One of London’s last big pre-Covid musical openings was Pretty Woman: The Musical, which opened at the beginning of March, just a fortnight before the lockdown shut it (and the rest of the West End) down exactly two weeks later. That was based on the 1990 film; now, as the first original full-scale musical to open in London since then, we have Sleepless: A Musical Romance, a new musical based, of course, on an other immensely popular 90s movie rom-com, this time the 1993 feature Sleepless in Seattle.
But this one has not opened in the West End, but in Wembley, roughly ten miles north of Shaftesbury Avenue, in a vast, hangar-like theatre auditorium — with seating all on one steeply raked level — for 1,200 people, that opened last year and has previously housed a return run of the National Theatre hit War Horse. A handful of preview performances happened last December, with Michael Xavier starring in the Tom Hanks role of widowed single dad Sam, whose son Jonah turns match-maker to set him up with romantic date that he hopes to find a new mom out of, in the shape of Kimberley Walsh’s eager Baltimore journalist Annie.
Walsh is now reunited for this run with Jay McGuiness replacing Xavier, with whom she previously starred in yet another film-to-stage version of an earlier Tom Hanks vehicle Big at the West End’s Dominion Theatre last September.
But while I really wanted to go in to bat for it and applaud the efforts of its lead producers Michael Rose and Damien Sanders to persist with what is being now billed as a “socially distanced run”, the show itself is distancing, and not just because we’re watching it from behind a transparent plastic shield that are laid on at the door for theatregoers to pick up (as an alternative to wearing their own mandatory cloth masks). It also feels like we’re watching it behind an invisible filter, in which its 90s sensibilities — “before laptops, smart phones and tiramisu”, quips the programme — feel like they’re from another age, too.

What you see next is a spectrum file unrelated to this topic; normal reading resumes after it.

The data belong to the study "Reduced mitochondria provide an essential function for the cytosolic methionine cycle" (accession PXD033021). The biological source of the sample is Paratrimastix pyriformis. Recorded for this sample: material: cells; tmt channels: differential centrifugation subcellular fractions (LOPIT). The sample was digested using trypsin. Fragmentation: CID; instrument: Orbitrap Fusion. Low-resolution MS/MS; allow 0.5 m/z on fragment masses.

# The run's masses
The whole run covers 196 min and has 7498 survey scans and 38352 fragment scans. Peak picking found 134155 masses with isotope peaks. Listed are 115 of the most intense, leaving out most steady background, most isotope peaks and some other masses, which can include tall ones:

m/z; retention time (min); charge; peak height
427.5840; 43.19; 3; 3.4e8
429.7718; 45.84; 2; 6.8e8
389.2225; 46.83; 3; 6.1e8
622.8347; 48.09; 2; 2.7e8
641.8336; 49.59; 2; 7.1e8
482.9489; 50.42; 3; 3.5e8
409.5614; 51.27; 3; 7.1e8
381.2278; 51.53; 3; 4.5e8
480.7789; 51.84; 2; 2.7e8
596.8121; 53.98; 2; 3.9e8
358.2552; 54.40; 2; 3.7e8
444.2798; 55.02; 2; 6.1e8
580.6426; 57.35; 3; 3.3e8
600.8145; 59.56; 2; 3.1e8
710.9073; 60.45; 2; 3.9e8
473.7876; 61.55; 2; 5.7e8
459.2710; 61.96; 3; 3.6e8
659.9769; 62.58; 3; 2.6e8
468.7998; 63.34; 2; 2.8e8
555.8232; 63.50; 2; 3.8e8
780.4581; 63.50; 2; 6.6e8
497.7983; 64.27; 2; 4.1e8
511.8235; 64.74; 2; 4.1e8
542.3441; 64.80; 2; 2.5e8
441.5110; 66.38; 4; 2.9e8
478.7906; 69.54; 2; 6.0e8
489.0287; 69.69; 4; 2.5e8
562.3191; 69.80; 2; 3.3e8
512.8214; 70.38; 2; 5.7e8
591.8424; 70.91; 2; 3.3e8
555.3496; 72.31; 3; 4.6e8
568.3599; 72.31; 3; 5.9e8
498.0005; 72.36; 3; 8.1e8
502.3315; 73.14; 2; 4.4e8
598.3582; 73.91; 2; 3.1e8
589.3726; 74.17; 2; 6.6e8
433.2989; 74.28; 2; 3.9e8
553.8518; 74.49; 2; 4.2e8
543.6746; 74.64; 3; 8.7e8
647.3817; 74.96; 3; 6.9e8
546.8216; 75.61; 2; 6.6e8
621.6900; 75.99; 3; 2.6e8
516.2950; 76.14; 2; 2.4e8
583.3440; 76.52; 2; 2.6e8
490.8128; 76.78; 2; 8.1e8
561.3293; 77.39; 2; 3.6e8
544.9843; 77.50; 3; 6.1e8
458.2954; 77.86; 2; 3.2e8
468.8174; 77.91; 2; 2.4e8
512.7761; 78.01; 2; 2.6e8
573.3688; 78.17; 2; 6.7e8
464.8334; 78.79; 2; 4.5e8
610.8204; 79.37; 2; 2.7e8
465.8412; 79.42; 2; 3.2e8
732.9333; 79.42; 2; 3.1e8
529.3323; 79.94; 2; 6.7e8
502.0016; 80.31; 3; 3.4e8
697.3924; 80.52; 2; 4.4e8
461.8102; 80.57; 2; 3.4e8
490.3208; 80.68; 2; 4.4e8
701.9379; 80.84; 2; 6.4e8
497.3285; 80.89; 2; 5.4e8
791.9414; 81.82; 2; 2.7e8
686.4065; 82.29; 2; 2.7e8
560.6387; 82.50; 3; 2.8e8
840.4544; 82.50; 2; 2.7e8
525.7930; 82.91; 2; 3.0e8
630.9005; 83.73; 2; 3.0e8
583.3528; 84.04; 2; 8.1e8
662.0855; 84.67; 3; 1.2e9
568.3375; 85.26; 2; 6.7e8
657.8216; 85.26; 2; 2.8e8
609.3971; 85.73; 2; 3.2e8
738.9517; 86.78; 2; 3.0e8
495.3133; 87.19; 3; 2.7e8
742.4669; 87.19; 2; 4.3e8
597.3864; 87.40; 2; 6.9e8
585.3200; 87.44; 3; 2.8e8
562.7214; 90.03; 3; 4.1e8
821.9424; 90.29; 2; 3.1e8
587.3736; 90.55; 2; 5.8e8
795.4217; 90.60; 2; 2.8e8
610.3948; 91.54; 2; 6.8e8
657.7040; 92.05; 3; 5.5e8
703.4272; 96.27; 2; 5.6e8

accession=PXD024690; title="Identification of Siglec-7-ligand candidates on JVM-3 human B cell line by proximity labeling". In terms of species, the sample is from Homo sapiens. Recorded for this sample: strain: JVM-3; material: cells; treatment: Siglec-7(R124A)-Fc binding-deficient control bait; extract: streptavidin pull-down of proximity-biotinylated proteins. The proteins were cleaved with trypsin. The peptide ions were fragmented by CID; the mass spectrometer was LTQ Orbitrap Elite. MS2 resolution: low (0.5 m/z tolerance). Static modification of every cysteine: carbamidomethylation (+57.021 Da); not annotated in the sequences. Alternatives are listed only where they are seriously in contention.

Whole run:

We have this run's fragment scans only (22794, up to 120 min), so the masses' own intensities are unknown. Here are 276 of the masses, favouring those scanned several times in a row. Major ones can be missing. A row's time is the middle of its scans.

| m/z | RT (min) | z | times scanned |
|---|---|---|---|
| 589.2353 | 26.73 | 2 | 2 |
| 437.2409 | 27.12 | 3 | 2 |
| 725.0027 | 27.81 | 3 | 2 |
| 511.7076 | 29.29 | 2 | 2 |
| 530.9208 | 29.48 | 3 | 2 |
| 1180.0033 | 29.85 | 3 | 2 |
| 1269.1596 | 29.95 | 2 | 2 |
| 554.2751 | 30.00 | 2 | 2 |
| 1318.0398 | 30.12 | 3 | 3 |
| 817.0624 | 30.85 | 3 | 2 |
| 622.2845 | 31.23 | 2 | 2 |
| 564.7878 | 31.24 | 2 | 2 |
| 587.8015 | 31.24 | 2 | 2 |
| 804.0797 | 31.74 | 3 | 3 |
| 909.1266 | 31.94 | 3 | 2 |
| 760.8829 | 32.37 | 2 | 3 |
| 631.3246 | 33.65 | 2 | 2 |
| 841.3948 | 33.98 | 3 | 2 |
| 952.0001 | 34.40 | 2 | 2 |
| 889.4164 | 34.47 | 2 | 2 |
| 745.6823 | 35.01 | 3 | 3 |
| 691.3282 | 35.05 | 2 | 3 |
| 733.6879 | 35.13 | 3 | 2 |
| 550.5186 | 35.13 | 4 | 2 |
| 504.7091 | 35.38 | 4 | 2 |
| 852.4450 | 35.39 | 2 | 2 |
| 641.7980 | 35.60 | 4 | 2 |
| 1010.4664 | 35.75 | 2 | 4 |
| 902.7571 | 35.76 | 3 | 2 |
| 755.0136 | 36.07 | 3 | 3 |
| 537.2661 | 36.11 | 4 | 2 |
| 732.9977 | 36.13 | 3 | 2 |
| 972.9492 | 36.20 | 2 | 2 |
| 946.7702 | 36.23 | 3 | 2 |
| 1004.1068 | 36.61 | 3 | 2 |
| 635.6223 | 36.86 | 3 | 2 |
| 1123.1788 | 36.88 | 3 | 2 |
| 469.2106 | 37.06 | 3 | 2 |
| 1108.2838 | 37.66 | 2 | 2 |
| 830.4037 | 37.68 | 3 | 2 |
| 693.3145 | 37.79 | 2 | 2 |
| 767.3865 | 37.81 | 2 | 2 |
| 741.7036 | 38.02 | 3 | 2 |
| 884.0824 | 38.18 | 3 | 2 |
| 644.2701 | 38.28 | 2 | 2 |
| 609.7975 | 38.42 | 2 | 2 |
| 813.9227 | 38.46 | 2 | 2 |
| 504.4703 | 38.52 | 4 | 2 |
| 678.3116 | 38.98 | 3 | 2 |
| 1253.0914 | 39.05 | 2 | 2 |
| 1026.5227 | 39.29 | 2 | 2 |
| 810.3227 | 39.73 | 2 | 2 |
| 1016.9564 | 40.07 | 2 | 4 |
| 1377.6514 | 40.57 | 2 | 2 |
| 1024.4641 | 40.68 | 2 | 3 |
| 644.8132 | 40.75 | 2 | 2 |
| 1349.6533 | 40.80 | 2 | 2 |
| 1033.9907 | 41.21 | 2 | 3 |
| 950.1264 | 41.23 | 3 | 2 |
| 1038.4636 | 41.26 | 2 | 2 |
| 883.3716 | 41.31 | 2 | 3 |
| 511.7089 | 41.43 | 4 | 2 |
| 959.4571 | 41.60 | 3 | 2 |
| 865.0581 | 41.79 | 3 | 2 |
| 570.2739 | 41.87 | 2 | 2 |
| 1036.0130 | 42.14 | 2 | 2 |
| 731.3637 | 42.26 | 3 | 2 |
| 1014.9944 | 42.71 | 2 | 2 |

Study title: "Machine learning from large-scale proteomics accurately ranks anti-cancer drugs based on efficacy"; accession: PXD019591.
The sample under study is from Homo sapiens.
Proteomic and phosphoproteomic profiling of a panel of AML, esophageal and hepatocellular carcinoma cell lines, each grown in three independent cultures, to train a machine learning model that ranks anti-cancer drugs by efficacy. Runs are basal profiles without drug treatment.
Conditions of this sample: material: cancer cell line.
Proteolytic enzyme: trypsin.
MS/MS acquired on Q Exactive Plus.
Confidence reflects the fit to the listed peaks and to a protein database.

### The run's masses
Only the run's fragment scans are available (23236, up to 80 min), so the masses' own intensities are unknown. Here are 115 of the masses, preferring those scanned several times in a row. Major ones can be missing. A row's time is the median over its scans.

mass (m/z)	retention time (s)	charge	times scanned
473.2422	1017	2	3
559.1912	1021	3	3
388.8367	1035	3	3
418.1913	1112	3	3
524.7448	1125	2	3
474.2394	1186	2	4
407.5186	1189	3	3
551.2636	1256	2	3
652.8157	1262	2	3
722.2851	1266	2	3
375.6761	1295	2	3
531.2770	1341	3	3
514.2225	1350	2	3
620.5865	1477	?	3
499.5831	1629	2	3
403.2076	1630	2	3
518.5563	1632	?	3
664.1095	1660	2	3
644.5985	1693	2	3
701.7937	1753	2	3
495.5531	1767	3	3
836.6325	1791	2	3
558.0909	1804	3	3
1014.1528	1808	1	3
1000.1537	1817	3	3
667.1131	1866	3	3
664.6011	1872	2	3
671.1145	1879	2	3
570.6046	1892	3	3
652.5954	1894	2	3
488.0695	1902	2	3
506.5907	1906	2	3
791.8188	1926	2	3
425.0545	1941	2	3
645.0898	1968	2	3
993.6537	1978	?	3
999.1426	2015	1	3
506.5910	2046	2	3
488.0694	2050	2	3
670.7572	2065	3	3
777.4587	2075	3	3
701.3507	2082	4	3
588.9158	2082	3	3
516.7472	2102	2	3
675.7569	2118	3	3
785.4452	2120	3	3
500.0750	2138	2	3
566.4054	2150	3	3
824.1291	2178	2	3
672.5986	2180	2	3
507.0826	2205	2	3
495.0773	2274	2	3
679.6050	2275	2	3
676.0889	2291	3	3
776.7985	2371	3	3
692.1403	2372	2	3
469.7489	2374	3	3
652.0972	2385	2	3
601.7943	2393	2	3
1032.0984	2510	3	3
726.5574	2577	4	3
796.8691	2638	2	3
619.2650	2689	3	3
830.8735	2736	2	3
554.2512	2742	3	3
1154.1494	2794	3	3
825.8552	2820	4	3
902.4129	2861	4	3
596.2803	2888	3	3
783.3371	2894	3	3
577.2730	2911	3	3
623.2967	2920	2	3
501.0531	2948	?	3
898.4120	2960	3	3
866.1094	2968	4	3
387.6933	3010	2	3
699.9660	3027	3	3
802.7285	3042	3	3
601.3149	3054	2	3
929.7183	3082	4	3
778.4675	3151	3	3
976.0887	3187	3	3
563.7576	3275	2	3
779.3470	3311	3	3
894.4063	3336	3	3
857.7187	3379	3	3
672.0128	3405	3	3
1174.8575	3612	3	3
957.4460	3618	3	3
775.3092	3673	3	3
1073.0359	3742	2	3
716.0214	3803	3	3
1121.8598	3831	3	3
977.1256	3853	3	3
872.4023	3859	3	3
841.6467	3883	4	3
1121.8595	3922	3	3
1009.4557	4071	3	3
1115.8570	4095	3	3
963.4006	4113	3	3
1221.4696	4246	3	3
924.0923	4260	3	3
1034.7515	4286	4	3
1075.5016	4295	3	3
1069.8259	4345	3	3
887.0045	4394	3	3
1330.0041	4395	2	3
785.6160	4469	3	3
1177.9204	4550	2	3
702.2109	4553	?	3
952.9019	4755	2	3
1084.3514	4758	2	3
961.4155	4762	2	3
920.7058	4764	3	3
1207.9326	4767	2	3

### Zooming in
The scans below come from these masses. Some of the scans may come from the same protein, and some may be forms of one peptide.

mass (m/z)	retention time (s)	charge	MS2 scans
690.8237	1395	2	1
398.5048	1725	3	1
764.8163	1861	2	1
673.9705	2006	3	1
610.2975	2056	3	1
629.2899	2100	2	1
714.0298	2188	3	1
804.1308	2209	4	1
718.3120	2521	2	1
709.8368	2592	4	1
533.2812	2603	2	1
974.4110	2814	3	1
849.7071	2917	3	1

It’s amazing how, in less than three decades, a story can become a quaint period piece. Nowadays, Jonah may be urging his dad to swipe right for potential matches instead of ringing in to a national phone show to press his romantic needs. But that’s not all that feels dated and ersatz here: it also extends to the score (music is by Robert Scott, a regular West End musical director turned composer, and lyrics are by Brendan Cull), that is lacklustre and missing any real killer melodies.
After over five months of enforced theatrical drought, a lot was riding on this premiere, and it does offer, at least, a template for what might be a new normal for the theatre for the foreseeable future, with audiences capped at just 400 seats (a third of the available seats), a one-way system operating throughout the theatre (and, in the gents toilets, only alternate urinals being available for use), and most significantly, perhaps, daily Covid testing for the cast and crew so that they do not have to perform to socially distanced limits but can actually interact with each other.
Those interactions — some of them charmingly characterised in Daniel Casey’s book, based on the original screenplay — are at least played with character and conviction by the hangdog McGuiness, with scene-stealing support from Harriet Thorpe as Annie’s mother and Cory English as Sam’s best friend Rob. And Morgan Young’s efficient production, on a set by Morgan Large that’s dominated by Ian William Galloway’s video projections, is slick and handsome.
But far from feeling sleepless in Seattle, the show left me wilting and wanting in Wembley.